As a footwear innovation, the midsole might be said to have evolved from the foamed rubber insole of the Converse athletic shoe, familiar by its near ubiquity. Adolph Dassler, he of the eponymous Adidas brand, expanded on the unification of midsole and outersole, but for aesthetic purposes enshrouded it in a foxing of rubber, as seen in their current lifestyle Gazelle model. 

Meanwhile, Kiachiro Ontisuka’s Tiger running shoes, today known as ASICS, were among the first to show a distinct midsole. This was also adopted by Nike after Blue Ribbon Sports detached itself from the Onitsuka Tiger brand. The combined innovations of nylon uppers with multi-layered midsoles by Tiger, Adidas and Nike, which arrived at the intersection of the first running boom of the 1970s, prompted other brands to do likewise. 

Research from the 1930s allowed the discovery of materials that are still often thought of as modern marvels — plastics that are used in textiles as well as a myriad of configurations which almost defy comprehension. One amusing aspect is that plant-based by-products are also chemically derived, organically, though we think of organic products in a different category than those that are manufactured in a factory, which we ironically call a “plant.”

The running midsole innovation that has raised much of the attention in our current technological climate is the nitrogen-infused midsole foam materials from a variety of brands, whereby a block of plastic is put under heat and pressure while a super critical fluid is forced into it. 

What? You’ll remember your Junior High science class where your science teacher explained that there were three states of matter — solid, liquid and gas. Well, it turns out that there are other intermediate states depending on a variety of conditions! 

Over the past several decades, some of the materials and processes used were not very environmentally friendly because the key ingredients needed to get the desired reactions were notably harmful, whether long-term environmentally or immediately, personally. 

That situation is now changing because of clever engineering and discoveries of cleaner and greener solutions. To shine a light on the best practices for better running shoe creation, we turn to two industry sources –  the Craft Design and Engineering Team and Todd Falker, Puma Running – for their solutions and new products that have been developed for this favorite sport of ours, running.

How does the Nitrogen cause the creation of the midsole foam?

Pure nitrogen and/or carbon dioxide is flushed as the singular foaming agent. The elements are fully integrated under high temperature and high pressure and many micron-sized bubbles are formed through rapid venting to form a uniform distribution. The bubbles create pores with a distribution that is uniform and dense throughout the finished product. — Craft Design and Engineering Team.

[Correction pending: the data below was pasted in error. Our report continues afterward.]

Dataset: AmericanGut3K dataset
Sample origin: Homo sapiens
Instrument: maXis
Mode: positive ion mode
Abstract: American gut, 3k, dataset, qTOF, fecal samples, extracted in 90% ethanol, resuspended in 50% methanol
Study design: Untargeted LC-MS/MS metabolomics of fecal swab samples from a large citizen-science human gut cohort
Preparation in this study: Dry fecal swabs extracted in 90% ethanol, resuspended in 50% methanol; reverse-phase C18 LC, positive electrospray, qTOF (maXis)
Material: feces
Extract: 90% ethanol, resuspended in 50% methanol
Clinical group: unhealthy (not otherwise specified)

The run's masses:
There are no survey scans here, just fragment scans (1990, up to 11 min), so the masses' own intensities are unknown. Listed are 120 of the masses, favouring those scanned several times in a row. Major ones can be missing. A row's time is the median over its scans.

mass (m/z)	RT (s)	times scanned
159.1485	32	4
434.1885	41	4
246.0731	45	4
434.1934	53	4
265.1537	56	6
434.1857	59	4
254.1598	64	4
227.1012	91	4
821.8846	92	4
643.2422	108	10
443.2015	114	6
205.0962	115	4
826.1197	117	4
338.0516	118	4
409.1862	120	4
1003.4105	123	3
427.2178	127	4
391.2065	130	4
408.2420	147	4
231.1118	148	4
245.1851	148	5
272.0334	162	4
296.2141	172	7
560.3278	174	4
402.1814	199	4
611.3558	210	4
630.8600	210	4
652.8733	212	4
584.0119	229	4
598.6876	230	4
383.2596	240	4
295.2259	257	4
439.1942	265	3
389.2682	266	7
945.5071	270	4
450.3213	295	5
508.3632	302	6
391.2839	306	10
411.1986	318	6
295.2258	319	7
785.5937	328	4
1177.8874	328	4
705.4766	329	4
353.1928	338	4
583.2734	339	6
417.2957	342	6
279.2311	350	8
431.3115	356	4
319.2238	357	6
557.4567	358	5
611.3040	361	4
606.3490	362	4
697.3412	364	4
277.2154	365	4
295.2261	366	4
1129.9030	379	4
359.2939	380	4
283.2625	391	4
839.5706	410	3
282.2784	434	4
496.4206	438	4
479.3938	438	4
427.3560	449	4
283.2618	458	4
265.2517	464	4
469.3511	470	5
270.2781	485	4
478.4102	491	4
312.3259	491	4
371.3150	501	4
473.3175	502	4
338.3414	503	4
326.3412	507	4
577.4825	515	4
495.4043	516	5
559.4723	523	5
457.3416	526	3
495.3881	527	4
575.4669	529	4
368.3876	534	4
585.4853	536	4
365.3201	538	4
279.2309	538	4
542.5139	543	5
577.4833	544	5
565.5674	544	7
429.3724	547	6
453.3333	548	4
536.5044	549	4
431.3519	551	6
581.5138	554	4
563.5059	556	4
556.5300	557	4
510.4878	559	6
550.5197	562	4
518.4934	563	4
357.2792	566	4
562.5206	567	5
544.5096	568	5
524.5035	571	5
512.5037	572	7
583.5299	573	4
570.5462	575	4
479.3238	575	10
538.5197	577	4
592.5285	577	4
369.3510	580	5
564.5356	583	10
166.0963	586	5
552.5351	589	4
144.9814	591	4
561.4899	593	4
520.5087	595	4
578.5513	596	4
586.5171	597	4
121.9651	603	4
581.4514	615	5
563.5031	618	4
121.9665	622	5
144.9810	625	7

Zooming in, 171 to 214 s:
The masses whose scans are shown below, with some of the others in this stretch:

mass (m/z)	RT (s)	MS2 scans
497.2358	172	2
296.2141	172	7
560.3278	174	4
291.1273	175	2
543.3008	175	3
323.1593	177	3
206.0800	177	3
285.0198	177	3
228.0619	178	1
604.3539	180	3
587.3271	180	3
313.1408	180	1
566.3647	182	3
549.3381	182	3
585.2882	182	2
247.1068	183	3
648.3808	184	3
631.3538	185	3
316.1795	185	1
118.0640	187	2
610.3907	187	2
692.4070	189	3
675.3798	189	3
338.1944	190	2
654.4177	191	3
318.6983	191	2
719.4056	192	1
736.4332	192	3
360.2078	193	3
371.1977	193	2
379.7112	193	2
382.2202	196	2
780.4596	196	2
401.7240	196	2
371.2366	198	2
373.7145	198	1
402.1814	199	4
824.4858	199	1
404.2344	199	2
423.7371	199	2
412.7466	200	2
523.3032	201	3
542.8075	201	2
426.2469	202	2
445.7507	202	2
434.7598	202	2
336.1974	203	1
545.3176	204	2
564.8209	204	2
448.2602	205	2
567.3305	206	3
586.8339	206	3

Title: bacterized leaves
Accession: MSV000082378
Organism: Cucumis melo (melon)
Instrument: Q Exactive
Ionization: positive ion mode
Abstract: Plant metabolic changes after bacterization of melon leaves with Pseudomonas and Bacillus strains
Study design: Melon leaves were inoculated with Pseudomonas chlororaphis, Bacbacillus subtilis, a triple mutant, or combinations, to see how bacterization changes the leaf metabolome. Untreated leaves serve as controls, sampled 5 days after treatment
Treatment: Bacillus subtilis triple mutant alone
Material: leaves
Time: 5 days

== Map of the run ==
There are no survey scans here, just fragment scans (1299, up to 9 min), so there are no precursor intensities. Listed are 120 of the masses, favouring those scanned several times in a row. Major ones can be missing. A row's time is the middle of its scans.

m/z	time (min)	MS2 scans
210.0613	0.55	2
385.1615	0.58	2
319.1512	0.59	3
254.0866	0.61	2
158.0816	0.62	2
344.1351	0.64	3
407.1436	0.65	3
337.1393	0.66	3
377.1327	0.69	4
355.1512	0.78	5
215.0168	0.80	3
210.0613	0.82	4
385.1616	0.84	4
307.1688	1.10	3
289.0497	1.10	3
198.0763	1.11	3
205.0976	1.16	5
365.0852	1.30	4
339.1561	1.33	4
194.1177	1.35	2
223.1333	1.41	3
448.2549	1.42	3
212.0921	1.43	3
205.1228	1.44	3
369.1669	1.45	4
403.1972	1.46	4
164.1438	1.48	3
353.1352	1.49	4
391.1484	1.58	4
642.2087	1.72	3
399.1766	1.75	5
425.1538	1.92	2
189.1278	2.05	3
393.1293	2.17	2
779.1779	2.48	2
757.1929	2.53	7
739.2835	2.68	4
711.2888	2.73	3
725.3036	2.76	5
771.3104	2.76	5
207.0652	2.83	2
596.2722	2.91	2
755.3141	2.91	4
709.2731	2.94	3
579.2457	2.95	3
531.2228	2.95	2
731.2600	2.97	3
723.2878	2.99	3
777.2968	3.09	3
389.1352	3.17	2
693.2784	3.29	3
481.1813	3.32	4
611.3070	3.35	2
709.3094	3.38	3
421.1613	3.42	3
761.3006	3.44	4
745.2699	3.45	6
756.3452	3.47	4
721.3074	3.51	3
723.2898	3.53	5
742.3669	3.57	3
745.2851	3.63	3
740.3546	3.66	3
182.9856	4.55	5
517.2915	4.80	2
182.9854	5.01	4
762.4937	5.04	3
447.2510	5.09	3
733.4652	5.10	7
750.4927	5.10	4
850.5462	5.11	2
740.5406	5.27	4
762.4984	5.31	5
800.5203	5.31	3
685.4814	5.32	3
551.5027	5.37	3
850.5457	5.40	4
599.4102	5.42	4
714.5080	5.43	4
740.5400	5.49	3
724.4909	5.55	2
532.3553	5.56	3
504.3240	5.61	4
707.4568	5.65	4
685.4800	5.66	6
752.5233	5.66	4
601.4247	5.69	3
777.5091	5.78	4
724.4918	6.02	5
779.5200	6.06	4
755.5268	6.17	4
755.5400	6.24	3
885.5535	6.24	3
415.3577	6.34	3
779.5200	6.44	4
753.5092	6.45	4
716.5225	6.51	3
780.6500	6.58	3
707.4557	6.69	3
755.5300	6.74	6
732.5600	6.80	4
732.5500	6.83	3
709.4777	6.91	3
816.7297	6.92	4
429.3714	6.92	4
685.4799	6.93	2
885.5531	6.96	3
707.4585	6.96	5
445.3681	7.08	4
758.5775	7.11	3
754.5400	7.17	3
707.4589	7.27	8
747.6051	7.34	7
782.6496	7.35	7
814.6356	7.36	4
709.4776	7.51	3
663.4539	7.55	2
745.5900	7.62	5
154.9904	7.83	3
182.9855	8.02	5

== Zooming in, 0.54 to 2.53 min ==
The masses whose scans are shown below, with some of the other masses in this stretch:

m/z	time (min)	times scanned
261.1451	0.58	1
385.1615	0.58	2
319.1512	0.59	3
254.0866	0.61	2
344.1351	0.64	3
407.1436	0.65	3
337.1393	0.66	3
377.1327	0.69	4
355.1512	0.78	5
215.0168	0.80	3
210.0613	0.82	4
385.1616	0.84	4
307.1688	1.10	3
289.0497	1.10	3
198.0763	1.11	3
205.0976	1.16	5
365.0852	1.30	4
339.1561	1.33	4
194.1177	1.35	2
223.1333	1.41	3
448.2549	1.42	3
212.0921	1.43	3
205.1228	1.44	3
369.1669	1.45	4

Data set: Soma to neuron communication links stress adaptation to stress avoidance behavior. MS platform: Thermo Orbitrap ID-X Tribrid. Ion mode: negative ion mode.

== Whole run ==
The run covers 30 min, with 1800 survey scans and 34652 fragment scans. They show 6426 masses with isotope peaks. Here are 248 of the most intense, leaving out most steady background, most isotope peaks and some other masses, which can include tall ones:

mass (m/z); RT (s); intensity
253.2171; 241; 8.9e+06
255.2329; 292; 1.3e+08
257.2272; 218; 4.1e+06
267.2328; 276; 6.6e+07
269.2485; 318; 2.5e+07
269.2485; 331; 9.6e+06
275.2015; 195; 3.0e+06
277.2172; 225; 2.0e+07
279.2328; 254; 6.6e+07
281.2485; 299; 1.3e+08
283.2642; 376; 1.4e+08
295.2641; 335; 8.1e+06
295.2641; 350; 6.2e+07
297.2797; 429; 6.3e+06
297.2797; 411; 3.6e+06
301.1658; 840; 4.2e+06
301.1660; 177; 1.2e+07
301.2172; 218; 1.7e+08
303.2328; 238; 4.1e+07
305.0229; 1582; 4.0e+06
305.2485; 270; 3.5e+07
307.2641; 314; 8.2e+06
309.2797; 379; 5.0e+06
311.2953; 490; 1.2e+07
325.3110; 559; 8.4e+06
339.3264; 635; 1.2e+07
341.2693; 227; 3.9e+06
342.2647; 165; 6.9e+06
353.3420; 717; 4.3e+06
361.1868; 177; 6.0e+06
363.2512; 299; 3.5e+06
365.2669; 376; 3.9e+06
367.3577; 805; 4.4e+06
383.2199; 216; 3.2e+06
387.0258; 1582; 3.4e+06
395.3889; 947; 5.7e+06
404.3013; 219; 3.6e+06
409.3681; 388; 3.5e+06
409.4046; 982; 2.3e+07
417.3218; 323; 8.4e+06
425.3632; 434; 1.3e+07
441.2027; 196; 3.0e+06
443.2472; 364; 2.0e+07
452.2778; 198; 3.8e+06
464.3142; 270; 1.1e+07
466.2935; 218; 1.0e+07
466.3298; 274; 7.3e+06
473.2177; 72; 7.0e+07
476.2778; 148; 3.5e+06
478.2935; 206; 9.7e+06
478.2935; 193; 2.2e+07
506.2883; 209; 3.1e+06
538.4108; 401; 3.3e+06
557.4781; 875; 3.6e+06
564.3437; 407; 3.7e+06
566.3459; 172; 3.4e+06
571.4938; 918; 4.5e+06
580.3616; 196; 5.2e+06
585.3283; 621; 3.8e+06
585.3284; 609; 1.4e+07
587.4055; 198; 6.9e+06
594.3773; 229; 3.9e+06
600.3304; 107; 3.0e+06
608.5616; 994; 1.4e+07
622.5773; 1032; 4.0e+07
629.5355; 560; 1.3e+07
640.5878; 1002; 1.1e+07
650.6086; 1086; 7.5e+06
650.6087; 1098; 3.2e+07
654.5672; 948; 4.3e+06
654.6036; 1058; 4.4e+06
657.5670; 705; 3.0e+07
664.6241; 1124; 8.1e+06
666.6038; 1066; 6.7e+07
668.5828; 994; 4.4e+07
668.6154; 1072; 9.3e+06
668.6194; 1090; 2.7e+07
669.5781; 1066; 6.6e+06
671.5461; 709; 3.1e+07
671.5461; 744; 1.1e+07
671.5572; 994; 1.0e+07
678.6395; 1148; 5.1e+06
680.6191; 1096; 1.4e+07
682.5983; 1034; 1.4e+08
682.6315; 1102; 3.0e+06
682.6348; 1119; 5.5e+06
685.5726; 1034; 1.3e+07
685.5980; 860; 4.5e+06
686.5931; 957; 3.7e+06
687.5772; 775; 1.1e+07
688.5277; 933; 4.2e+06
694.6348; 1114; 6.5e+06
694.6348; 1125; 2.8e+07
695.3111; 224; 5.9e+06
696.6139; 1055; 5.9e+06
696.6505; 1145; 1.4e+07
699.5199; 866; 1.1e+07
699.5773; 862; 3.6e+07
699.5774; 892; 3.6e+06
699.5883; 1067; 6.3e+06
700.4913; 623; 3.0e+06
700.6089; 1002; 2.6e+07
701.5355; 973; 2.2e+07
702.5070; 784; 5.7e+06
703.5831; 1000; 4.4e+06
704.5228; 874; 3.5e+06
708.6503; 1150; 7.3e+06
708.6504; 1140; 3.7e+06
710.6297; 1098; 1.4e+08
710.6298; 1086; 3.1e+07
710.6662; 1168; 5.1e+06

Nitrogen is the good stuff when it comes to Nitro and super critical foaming. We call it super critical, because the nitrogen is not a gas or liquid or solid. The nitrogen is put under high pressure and high heat, so it enters a super critical state of matter. This allows the Nitro to infuse through our Core starting embryo, in a consistent and high-quality way. The end result is we have a light, cushioned and responsive foam that is one of the best in the industry. For that reason, RunPuma uses Nitro and Nitro Elite foams in all of our premium and every day running shoes. — Todd Falker, Puma Running

Does the plastic block’s composition (i.e. EVA, PEBA, etc.) make a difference in the process? 

First we use both higher quality raw materials, mostly TPEE and PEBA, occasionally others, but not really 100 percent EVA. Second is the process of physical foaming, nitrogen in a super critical state, that allows for a better foaming process. The final result, which we’ve trademarked Nitro, is more consistent in structure, for a better ride thanks to a lightweight foam that maintains the excellent rebound and delivers a more effortless run to consumers. — Todd Falker

The starting compound does make a difference. Whether it is EVA or PEBA to start does give a different result. Also, how those compounds are tuned gives variance in the performance. Our Cr Foam starts with specially tuned EVA and is flushed with nitrogen. The result is a very high rebound unit that has what we believe is best-in-class deceleration.— absorbing a great deal of energy on impact and not sacrificing toe off acceleration. — Craft Design and Engineering Team

Anything particularly special about the uppers of your shoes?

The key statement technology is PwrTape, utilized mostly in race-day shoes, but also in many trainers going forward. PwrTape is targeted support in key areas. Also, we have had a partnership with First Mile for the past five years and they have a great story you can find on their website. — Todd Falker

Are there unique properties for your brand’s outsoles?

The Pure Trail outsole has a lug configuration that mixes ground penetration qualities and optimum surface area. The surface areas allow the siped rubber to grip to wet surfaces and piercing lugs dig through soft ground and mud. There is also a rock plate that protects the foot from rocks and debris, and it also disperse wight across the lugs to optimize performance of the various lugs.

The CTM Ultra 3’s bottom unit is about versatility. It handles like a road shoe on the pavement and like a trail shoe in the dirt. The cut-out areas keep the unit lightweight and the low-profile lugs both dig into light soil and grip tarmac. This shoe is part of our hybrid category that we call “the gravel bikes” of running shoes. — Craft Design and Engineering Team